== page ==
# How do you find the limit cosx/(pi/2-x) as x->pi/2?

Feb 13, 2017

Because the expression evaluated at the limit results in an indeterminate form (specifically $\frac{0}{0}$), one should use L'Hôpital's rule .

#### Explanation:

Given: lim_(xto"pi/2)cos(x)/(pi/2-x)=?

Using L'Hôpital's rule , we compute the derivative of the numerator and the denominator:

$\frac{d \left(\cos \left(x\right)\right)}{\mathrm{dx}} = - \sin \left(x\right)$

$\frac{d \left(\frac{\pi}{2} - x\right)}{\mathrm{dx}} = - 1$

Assemble the new expression and evaluate at the limit:

lim_(xto"pi/2)(-sin(x))/(-1)=1

According to the rule, the original limit goes to the same value:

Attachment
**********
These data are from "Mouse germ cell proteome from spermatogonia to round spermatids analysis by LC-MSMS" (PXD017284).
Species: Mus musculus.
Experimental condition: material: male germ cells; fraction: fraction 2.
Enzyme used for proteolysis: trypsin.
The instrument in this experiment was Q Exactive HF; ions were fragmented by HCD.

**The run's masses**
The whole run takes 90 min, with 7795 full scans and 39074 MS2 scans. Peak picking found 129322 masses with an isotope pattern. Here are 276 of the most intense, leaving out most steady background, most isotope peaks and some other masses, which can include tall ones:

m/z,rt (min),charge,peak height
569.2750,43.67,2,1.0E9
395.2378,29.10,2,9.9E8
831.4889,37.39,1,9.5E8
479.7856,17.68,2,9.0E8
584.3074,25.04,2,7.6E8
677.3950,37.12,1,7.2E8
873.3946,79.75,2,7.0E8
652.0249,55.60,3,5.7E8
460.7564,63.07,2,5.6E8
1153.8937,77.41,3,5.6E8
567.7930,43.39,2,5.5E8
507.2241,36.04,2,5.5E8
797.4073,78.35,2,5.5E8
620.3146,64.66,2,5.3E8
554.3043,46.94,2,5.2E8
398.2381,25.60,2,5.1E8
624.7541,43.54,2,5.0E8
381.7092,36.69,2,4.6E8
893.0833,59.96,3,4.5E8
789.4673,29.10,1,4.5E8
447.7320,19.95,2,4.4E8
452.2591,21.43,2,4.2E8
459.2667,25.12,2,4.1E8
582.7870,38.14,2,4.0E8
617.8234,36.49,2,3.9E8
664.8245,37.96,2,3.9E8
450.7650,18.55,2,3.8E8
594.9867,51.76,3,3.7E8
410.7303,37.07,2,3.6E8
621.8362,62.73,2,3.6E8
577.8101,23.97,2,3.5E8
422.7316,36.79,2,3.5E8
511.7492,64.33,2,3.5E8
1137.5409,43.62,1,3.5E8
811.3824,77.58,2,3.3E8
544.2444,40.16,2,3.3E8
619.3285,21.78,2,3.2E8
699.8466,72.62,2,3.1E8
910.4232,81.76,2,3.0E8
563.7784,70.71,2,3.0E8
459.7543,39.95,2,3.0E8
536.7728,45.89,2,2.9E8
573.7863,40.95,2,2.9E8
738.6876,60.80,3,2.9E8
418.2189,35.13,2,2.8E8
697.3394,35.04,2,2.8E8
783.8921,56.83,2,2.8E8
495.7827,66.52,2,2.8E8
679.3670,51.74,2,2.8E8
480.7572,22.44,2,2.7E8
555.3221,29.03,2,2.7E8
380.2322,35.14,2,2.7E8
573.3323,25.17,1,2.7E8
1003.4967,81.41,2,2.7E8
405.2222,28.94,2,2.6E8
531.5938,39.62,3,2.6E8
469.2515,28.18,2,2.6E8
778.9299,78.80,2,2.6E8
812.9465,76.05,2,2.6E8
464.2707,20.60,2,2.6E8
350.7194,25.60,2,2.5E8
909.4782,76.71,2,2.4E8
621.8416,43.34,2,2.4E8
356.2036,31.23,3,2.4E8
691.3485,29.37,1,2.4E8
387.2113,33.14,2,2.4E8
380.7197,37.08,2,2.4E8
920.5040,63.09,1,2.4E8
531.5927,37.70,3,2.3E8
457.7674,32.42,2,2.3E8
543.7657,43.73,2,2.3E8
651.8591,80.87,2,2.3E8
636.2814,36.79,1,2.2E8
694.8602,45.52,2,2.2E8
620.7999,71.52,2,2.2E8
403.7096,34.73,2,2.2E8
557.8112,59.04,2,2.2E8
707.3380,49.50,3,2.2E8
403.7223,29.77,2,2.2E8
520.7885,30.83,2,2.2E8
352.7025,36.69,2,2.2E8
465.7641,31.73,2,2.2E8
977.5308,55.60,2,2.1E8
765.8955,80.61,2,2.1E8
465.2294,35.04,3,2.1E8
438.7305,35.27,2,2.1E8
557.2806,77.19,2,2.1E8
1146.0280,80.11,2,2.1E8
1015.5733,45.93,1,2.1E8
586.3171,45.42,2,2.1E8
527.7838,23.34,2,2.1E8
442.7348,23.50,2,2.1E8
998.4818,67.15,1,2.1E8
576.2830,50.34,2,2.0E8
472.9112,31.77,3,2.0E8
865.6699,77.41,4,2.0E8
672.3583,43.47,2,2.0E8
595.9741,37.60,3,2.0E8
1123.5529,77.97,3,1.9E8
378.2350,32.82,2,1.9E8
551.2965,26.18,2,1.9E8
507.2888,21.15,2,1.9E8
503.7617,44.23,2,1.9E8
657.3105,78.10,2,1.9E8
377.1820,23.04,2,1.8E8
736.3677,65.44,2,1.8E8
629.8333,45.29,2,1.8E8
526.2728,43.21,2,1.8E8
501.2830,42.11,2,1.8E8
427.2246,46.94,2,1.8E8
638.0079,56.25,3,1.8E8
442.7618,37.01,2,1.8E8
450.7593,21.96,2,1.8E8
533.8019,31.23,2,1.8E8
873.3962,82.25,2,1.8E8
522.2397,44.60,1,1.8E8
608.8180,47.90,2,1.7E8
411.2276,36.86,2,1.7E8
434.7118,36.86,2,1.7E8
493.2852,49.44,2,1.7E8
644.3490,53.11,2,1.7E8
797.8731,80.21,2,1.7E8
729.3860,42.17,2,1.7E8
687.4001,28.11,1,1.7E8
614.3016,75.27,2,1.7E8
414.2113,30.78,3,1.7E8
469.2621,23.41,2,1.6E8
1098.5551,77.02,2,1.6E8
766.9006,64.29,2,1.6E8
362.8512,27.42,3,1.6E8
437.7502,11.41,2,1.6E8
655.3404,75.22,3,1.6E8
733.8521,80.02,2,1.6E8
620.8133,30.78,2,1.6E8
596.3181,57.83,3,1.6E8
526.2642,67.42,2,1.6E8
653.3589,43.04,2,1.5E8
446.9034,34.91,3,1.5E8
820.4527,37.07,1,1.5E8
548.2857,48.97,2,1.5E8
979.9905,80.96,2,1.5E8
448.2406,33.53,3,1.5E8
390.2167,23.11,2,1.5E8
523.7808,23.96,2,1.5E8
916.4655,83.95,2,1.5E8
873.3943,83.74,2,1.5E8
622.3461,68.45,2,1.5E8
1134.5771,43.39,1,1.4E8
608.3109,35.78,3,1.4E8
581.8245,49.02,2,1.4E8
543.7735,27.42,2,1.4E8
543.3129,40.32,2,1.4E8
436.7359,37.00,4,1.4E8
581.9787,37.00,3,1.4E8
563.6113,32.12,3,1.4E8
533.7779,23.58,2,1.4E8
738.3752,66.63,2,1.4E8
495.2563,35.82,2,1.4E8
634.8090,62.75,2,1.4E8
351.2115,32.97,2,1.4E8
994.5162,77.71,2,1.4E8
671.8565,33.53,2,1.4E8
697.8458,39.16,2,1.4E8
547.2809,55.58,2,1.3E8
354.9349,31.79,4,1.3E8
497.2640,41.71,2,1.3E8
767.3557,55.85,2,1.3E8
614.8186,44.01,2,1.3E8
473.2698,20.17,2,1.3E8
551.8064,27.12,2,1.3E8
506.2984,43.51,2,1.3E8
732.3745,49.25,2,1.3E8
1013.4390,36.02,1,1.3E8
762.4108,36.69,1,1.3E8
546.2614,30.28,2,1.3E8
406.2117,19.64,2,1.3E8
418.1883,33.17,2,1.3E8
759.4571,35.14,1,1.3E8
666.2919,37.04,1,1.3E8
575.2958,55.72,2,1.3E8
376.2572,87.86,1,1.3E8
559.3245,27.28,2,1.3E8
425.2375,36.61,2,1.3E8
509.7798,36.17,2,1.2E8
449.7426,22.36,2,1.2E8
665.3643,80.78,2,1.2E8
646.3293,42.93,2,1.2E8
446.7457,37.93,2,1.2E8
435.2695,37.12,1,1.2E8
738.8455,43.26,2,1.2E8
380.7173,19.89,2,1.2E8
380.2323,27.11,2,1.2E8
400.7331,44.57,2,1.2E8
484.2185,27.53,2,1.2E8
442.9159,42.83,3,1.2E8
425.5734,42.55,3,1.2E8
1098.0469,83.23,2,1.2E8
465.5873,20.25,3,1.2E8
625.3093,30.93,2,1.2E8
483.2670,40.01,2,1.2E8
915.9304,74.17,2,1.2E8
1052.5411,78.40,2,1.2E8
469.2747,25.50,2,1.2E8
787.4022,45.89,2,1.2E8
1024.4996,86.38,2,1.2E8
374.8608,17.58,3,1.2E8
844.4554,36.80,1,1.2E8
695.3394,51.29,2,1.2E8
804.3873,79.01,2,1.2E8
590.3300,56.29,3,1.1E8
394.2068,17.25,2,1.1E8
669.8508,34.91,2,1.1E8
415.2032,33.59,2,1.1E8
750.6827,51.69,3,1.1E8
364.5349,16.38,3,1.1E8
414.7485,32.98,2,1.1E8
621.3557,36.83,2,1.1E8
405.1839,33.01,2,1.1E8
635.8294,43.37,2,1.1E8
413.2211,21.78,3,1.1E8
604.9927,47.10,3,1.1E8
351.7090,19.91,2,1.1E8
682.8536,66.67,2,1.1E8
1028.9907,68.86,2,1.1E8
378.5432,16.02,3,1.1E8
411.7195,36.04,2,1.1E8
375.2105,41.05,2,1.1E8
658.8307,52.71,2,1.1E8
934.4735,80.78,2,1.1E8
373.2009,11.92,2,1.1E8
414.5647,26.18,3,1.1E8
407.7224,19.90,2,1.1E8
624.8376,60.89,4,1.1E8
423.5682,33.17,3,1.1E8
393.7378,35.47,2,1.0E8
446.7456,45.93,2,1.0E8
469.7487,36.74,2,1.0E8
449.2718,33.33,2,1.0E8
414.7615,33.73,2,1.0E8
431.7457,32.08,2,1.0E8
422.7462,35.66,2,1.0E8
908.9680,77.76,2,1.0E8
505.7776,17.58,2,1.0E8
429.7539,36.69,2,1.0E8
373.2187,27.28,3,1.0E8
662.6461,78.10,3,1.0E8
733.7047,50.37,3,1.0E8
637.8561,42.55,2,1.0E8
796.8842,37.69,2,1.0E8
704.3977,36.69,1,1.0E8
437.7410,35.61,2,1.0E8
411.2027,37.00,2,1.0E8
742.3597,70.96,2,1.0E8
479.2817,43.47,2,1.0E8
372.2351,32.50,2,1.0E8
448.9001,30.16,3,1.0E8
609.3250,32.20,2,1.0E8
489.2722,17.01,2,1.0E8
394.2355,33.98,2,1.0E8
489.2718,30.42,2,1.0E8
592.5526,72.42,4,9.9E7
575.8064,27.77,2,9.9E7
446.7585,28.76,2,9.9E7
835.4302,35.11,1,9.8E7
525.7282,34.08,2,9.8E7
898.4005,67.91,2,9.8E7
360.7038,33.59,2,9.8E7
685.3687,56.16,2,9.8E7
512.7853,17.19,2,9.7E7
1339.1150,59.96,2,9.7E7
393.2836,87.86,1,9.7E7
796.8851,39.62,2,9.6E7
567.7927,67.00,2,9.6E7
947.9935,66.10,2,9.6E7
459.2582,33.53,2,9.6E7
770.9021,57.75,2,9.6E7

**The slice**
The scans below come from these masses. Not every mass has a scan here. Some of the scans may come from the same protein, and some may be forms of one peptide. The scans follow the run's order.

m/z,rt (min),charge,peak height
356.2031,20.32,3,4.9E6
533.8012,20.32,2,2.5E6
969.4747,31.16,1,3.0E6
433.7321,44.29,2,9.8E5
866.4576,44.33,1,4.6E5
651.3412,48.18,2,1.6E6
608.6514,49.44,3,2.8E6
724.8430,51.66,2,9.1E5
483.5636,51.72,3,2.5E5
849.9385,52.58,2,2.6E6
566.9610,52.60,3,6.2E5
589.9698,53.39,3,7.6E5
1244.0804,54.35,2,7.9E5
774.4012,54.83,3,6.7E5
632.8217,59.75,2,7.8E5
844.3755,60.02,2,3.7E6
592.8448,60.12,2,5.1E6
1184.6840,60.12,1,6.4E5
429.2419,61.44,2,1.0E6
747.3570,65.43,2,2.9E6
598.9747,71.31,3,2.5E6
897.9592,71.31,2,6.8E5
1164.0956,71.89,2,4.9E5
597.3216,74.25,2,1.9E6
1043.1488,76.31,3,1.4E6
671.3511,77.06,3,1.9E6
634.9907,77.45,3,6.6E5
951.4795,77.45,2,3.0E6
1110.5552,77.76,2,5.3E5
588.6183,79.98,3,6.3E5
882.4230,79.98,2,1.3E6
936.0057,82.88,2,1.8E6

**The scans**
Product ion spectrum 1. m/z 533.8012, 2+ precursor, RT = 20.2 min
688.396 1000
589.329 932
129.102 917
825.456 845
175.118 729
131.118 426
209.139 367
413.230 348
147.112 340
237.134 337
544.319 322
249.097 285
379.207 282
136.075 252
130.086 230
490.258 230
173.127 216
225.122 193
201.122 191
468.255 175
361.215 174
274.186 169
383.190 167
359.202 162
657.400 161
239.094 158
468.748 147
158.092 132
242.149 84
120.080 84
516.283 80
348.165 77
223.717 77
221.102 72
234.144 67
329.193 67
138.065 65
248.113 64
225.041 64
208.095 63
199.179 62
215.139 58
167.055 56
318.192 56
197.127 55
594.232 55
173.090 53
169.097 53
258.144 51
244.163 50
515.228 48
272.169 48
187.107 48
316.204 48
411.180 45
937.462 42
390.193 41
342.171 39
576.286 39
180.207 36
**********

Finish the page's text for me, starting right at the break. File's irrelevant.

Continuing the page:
lim_(xto"pi/2)cos(x)/(pi/2-x)=1

Feb 13, 2017

If you have not yet learned l'Hospital's Rule, then see below.

#### Explanation:

Use ${\lim}_{\theta \rightarrow 0} \sin \frac{\theta}{\theta} = 1$ after using

$\cos x = \sin \left(\frac{\pi}{2} - x\right)$ (co-functiono identity from trigonometry).

${\lim}_{x \rightarrow \frac{\pi}{s}} \cos \frac{x}{\frac{\pi}{2} - x} = {\lim}_{x \rightarrow \frac{\pi}{2}} \sin \frac{\frac{\pi}{2} - x}{\frac{\pi}{2} - x}$

Note that: $\lim \left(x \rightarrow \frac{\pi}{2}\right) \left(\frac{\pi}{2} - x\right) = 0$, so with $\theta = \frac{\pi}{2} - x$, we have

$= {\lim}_{\theta \rightarrow 0} \sin \frac{\theta}{\theta} = 1$